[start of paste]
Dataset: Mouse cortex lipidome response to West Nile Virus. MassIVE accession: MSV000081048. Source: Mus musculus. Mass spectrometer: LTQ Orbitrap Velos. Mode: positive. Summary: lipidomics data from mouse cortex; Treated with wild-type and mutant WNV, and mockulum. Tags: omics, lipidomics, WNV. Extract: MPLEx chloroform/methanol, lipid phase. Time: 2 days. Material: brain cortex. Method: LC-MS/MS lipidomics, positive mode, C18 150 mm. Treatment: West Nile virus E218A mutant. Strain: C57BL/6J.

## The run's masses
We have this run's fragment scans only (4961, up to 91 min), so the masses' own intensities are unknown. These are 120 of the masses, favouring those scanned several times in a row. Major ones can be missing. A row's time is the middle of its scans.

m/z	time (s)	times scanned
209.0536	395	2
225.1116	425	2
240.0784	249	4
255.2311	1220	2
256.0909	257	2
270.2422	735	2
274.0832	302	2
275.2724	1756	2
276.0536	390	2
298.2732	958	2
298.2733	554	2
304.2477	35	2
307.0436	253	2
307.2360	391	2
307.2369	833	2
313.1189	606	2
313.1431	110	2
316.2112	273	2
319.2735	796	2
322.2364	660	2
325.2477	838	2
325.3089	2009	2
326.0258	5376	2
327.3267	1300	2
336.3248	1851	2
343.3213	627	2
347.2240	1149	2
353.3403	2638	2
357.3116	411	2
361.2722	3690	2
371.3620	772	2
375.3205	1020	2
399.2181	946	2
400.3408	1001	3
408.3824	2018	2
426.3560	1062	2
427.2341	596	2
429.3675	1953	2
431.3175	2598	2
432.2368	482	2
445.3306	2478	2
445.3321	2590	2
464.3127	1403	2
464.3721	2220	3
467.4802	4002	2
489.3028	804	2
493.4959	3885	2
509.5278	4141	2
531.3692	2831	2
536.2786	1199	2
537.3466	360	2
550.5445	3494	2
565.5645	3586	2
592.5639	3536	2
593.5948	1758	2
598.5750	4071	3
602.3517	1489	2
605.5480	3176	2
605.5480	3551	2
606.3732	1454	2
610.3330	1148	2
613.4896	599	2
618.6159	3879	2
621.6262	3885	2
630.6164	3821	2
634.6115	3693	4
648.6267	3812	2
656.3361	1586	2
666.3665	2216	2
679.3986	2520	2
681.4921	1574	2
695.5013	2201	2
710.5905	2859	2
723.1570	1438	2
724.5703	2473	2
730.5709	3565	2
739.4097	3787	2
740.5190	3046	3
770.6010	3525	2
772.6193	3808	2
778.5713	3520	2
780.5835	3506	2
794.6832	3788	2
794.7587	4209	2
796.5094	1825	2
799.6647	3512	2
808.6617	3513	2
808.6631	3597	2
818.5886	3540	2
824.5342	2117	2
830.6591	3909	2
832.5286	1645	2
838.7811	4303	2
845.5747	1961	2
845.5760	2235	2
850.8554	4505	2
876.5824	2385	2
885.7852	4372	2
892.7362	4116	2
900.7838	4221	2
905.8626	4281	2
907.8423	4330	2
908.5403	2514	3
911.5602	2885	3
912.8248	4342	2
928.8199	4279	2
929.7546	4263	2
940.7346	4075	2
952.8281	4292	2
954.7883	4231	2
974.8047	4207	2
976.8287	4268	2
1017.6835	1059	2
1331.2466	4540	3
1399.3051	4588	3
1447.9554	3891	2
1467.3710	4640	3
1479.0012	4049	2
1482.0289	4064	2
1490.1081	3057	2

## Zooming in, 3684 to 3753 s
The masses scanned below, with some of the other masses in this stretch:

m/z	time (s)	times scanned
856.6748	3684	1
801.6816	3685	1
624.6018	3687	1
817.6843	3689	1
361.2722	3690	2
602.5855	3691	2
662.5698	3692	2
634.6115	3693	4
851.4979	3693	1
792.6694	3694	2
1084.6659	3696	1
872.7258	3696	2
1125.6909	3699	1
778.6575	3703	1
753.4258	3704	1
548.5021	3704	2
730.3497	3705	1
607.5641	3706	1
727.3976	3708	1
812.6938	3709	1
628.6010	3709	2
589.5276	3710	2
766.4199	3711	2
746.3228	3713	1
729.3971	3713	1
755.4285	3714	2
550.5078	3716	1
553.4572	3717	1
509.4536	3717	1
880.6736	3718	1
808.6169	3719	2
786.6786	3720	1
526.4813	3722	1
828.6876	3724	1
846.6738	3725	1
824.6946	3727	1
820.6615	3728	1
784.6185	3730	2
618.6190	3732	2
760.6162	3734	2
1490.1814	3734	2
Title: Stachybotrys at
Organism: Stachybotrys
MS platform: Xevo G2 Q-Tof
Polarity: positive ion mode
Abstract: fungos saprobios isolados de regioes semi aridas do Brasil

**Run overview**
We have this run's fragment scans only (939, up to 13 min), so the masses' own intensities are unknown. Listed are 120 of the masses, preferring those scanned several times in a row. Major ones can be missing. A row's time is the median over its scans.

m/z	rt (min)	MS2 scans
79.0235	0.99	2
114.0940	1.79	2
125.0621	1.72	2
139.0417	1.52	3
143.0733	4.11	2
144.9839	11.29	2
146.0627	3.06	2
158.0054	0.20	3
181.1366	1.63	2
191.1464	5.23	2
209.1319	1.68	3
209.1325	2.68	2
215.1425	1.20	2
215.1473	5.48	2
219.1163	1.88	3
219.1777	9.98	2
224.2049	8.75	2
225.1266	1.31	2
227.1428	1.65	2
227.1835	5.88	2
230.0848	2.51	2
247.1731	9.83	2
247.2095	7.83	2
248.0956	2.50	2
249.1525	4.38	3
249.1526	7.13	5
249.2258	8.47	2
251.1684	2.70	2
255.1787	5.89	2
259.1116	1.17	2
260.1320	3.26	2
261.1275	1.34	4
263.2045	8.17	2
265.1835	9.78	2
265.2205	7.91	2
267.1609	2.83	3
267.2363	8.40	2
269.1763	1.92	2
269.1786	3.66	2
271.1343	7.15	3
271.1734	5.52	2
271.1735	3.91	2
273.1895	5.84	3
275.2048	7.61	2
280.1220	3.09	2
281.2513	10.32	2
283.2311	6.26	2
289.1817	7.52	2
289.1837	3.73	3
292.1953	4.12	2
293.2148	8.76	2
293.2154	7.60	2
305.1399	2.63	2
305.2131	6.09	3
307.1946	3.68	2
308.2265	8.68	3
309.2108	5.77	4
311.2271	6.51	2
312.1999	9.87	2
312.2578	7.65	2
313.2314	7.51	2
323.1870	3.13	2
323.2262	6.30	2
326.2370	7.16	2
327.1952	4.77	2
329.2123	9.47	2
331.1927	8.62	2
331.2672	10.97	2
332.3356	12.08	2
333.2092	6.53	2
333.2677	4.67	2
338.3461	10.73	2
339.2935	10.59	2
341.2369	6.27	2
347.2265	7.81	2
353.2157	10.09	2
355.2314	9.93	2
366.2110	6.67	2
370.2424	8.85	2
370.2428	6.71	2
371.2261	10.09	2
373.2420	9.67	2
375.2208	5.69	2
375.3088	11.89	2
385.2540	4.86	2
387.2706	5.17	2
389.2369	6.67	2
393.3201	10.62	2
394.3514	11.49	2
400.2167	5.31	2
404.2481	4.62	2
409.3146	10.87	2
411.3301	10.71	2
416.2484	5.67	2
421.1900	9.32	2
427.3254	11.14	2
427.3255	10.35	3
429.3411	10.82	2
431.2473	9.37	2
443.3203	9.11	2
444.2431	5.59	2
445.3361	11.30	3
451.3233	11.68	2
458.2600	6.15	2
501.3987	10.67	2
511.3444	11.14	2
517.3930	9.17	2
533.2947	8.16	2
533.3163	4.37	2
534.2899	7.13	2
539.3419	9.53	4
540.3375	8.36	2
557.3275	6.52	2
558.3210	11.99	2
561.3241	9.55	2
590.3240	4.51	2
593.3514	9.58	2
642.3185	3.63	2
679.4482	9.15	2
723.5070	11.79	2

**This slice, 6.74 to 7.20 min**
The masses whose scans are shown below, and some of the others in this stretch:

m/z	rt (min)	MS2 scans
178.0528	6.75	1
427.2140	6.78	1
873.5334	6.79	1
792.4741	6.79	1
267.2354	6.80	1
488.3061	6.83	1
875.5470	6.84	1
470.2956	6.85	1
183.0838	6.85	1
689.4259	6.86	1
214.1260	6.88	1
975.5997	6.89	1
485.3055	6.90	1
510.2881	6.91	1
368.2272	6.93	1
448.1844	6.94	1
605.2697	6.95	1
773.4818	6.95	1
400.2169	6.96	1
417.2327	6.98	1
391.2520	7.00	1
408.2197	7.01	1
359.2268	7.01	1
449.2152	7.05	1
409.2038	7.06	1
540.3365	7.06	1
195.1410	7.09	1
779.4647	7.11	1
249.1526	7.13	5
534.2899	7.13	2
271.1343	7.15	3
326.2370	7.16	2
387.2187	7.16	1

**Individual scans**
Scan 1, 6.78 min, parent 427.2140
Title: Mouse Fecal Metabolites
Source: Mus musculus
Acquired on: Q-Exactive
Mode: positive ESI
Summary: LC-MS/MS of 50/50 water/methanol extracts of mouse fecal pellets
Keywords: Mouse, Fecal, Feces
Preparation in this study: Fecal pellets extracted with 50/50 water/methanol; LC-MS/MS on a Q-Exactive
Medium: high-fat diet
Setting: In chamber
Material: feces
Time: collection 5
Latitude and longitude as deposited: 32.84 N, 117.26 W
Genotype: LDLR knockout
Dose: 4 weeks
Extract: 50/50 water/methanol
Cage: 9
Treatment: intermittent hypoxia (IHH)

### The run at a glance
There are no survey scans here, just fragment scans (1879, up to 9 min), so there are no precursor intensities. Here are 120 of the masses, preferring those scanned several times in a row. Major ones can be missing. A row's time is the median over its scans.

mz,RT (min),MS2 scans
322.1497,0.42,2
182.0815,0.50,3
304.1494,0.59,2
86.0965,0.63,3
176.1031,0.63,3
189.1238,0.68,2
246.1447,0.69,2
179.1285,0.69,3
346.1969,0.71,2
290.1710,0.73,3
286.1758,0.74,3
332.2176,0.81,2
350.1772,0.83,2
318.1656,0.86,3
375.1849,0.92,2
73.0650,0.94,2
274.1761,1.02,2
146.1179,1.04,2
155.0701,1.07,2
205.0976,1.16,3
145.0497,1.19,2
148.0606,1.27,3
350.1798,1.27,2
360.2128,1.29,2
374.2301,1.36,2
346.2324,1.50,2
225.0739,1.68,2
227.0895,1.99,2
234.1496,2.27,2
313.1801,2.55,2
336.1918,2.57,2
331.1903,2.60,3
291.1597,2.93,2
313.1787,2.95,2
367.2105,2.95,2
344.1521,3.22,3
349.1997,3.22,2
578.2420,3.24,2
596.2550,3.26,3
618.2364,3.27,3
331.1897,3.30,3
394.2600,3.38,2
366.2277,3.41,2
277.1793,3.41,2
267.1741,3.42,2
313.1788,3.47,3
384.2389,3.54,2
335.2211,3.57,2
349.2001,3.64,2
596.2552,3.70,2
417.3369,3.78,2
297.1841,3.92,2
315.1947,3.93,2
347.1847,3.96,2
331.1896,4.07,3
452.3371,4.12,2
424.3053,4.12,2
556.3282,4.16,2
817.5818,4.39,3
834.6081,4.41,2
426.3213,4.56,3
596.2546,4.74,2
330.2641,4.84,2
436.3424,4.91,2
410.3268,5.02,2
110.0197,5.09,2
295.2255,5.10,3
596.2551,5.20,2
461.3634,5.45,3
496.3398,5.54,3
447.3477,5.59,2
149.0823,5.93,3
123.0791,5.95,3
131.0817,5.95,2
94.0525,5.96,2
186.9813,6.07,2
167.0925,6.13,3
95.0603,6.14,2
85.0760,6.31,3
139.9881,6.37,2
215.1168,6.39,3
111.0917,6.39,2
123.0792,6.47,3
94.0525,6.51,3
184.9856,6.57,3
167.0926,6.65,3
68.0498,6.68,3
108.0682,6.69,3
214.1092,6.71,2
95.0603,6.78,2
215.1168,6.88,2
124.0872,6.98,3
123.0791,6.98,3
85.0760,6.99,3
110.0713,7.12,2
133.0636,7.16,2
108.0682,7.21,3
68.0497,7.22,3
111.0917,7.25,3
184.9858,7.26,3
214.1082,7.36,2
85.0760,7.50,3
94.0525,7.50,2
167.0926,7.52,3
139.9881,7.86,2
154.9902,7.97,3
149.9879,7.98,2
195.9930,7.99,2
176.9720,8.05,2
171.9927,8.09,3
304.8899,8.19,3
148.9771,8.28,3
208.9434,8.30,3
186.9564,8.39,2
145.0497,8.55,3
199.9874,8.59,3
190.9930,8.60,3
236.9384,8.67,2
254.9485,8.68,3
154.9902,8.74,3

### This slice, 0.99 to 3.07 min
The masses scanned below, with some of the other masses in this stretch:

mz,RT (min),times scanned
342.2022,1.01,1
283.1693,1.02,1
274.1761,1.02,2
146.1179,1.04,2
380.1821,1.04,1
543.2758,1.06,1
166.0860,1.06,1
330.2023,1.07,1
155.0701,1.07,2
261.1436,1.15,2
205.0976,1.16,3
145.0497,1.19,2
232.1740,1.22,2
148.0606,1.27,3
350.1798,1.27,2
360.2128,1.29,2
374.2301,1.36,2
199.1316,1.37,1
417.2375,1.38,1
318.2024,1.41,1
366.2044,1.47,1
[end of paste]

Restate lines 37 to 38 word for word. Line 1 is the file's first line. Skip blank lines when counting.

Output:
399.2181	946	2
400.3408	1001	3